Start with the definition of SNR, signal power to noise power ratio.
Take an FFT of your waveform. Classify each bin as containing signal or noise. Sum the power in all the signal bins to get signal power. Sum the power in all the noise bins to get noise power. Take the ratio.
You have some choices about how you set up the FFT, and how you classify the bins around the signal frequency. Do you use a window, and if so which one, and what does it do to the signal, and what does it do to the noise?
Parseval's Theorem is very useful here in getting one's ideas straight. Obviously a synchronously sampled signal that allows you to avoid a window and still convert without aliasing is the simplest situation to understand first.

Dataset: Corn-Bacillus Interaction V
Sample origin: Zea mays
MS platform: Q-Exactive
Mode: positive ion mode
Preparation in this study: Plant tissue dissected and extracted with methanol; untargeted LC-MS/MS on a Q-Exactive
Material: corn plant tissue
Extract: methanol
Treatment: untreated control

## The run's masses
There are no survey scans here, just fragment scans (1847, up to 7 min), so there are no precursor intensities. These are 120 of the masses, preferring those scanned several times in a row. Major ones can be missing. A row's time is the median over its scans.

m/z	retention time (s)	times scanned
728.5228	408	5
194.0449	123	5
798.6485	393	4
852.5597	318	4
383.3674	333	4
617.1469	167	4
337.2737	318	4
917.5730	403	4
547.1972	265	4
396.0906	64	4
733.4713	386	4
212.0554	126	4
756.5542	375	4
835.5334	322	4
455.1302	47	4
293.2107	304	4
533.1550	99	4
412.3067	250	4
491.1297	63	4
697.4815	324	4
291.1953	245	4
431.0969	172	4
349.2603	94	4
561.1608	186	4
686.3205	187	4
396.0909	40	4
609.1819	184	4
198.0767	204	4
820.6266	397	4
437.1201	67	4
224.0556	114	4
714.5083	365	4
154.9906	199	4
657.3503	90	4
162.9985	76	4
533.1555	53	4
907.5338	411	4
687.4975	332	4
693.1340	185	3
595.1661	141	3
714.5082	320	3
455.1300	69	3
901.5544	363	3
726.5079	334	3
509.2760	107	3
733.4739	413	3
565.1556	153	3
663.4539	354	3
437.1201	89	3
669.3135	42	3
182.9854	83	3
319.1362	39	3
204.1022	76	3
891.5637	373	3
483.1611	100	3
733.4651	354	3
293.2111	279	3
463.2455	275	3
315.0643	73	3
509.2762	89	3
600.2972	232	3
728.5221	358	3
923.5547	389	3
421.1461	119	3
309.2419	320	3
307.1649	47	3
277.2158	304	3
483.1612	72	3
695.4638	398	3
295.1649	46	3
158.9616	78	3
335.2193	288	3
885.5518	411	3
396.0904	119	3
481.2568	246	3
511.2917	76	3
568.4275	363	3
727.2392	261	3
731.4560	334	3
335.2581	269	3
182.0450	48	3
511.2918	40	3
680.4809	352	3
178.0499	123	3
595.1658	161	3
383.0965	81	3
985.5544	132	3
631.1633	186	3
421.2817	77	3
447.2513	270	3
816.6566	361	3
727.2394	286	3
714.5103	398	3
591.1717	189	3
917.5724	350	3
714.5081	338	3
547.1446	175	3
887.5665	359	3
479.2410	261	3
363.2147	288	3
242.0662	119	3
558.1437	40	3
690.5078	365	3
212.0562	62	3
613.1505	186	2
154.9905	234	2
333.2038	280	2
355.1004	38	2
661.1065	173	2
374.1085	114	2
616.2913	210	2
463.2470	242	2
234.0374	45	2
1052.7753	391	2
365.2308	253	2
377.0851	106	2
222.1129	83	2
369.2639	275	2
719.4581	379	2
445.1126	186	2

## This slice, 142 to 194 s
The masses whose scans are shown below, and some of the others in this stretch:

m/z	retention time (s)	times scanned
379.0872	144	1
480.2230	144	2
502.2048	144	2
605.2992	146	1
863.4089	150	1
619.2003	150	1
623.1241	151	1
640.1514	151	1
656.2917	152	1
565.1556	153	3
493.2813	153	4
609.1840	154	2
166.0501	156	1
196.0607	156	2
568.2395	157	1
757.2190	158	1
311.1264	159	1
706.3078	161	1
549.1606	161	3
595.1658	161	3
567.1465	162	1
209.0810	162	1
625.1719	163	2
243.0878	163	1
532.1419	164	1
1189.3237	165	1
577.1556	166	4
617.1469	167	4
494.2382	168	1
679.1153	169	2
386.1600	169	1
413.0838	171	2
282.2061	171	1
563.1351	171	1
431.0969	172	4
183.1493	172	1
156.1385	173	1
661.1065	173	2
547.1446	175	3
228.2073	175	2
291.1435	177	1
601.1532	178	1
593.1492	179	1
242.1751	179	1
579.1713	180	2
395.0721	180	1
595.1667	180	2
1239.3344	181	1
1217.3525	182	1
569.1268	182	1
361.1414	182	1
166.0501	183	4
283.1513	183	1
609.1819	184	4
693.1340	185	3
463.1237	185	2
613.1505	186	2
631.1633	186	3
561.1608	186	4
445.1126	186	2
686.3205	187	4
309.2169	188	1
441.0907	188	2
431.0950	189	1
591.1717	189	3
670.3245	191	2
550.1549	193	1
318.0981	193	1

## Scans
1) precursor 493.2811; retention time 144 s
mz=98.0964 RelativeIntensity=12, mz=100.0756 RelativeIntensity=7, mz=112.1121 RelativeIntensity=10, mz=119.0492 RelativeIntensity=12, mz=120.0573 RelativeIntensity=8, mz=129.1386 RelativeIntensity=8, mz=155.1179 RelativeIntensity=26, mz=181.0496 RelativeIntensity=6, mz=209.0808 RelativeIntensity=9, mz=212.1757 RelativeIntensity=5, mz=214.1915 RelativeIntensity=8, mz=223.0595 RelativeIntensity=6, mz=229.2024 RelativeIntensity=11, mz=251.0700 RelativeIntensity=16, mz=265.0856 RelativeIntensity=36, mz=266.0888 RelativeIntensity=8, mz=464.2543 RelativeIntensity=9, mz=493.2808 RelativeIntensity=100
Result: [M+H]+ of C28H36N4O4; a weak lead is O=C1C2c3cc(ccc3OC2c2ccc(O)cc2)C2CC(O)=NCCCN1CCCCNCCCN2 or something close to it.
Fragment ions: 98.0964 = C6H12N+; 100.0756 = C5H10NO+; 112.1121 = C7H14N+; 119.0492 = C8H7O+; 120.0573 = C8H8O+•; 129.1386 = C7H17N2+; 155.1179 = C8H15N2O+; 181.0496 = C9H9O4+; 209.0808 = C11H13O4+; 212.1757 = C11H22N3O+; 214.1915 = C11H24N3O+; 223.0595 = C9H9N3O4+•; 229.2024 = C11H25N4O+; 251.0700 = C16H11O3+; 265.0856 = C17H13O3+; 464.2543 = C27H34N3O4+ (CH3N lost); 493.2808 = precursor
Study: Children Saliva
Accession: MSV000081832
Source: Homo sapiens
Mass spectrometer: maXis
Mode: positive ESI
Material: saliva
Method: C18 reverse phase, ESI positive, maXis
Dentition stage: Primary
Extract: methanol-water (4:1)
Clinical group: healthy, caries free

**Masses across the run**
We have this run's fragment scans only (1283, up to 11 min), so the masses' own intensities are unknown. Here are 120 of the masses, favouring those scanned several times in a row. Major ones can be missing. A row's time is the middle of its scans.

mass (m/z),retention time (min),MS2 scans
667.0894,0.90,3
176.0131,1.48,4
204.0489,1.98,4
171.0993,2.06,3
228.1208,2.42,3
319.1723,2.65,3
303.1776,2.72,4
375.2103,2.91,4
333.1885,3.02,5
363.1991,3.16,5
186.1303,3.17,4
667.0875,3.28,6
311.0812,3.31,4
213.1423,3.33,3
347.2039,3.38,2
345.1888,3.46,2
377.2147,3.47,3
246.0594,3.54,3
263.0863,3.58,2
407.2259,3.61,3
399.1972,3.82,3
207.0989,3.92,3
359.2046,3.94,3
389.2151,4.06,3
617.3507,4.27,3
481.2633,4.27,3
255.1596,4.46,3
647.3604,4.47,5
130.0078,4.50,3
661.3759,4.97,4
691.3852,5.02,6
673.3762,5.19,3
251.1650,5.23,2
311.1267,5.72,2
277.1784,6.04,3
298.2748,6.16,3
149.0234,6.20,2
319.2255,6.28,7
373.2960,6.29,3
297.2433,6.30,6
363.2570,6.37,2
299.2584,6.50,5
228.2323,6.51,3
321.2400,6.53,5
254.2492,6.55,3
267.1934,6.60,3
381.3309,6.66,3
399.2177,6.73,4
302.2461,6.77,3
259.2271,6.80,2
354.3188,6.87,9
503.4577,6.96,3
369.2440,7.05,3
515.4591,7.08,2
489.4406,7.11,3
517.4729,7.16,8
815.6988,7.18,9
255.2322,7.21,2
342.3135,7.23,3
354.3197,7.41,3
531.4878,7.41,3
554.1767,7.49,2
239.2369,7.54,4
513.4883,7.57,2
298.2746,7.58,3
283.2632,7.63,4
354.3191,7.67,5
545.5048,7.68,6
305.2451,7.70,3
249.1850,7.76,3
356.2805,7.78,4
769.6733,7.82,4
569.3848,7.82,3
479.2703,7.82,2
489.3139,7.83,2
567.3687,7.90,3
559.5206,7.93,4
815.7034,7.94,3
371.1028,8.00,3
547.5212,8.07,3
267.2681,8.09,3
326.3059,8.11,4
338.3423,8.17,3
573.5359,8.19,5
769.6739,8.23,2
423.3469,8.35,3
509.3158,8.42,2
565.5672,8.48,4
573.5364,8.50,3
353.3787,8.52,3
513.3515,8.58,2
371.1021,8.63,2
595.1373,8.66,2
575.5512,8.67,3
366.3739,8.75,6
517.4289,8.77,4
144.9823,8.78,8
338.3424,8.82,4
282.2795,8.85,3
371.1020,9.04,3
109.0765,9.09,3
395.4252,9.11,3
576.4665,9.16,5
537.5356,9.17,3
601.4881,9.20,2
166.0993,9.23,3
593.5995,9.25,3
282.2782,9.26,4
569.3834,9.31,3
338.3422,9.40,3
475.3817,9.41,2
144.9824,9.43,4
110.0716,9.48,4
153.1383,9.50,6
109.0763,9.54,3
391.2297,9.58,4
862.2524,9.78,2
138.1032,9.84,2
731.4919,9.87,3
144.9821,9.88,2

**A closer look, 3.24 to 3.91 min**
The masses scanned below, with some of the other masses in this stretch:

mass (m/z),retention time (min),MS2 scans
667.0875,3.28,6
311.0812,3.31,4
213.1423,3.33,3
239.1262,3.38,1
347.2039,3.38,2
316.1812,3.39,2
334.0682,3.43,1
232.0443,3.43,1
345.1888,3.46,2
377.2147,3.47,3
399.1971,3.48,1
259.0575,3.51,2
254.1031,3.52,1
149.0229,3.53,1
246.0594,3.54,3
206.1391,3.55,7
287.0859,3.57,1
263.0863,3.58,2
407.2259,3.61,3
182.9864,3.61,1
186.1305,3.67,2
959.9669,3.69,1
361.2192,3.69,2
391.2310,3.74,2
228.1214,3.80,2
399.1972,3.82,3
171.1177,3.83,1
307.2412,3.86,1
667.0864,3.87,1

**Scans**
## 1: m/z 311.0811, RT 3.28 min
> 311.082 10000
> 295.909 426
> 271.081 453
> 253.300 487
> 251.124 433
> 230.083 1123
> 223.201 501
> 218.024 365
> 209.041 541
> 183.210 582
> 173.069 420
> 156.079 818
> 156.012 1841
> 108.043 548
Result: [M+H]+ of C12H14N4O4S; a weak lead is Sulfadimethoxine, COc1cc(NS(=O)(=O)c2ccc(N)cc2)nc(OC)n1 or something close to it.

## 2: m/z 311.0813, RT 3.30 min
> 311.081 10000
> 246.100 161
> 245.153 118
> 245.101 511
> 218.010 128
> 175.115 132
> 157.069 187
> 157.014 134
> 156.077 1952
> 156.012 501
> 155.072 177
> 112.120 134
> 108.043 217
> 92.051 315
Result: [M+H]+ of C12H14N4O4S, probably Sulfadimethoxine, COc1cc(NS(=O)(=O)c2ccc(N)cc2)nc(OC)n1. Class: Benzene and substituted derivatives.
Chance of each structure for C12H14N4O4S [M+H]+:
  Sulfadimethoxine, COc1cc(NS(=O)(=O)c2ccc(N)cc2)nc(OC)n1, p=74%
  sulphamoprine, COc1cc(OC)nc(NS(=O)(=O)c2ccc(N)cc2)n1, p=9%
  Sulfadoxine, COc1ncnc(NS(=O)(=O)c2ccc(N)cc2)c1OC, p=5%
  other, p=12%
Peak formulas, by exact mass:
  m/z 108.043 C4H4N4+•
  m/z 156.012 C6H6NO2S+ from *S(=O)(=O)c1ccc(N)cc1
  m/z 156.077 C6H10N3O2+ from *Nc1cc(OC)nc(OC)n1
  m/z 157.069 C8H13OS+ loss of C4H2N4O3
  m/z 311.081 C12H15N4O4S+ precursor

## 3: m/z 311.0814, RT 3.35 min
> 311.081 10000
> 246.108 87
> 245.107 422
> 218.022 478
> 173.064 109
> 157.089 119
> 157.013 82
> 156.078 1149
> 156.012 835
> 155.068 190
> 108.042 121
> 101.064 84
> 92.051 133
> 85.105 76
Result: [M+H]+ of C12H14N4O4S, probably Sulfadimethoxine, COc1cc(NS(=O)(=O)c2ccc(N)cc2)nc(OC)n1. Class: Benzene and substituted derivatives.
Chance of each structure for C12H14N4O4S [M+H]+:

MATLAB is very handy for this sort of task, as you can generate known signals with known noise additions, analyse them, and check you get the answer you expected. Hint, seeing noise on a graph is rather easier than understanding exactly what the noise measurements mean quantitively. It's worth comparing with MATLAB's SNR function, but you'll need to understand exactly what choices it is making for the signal classification.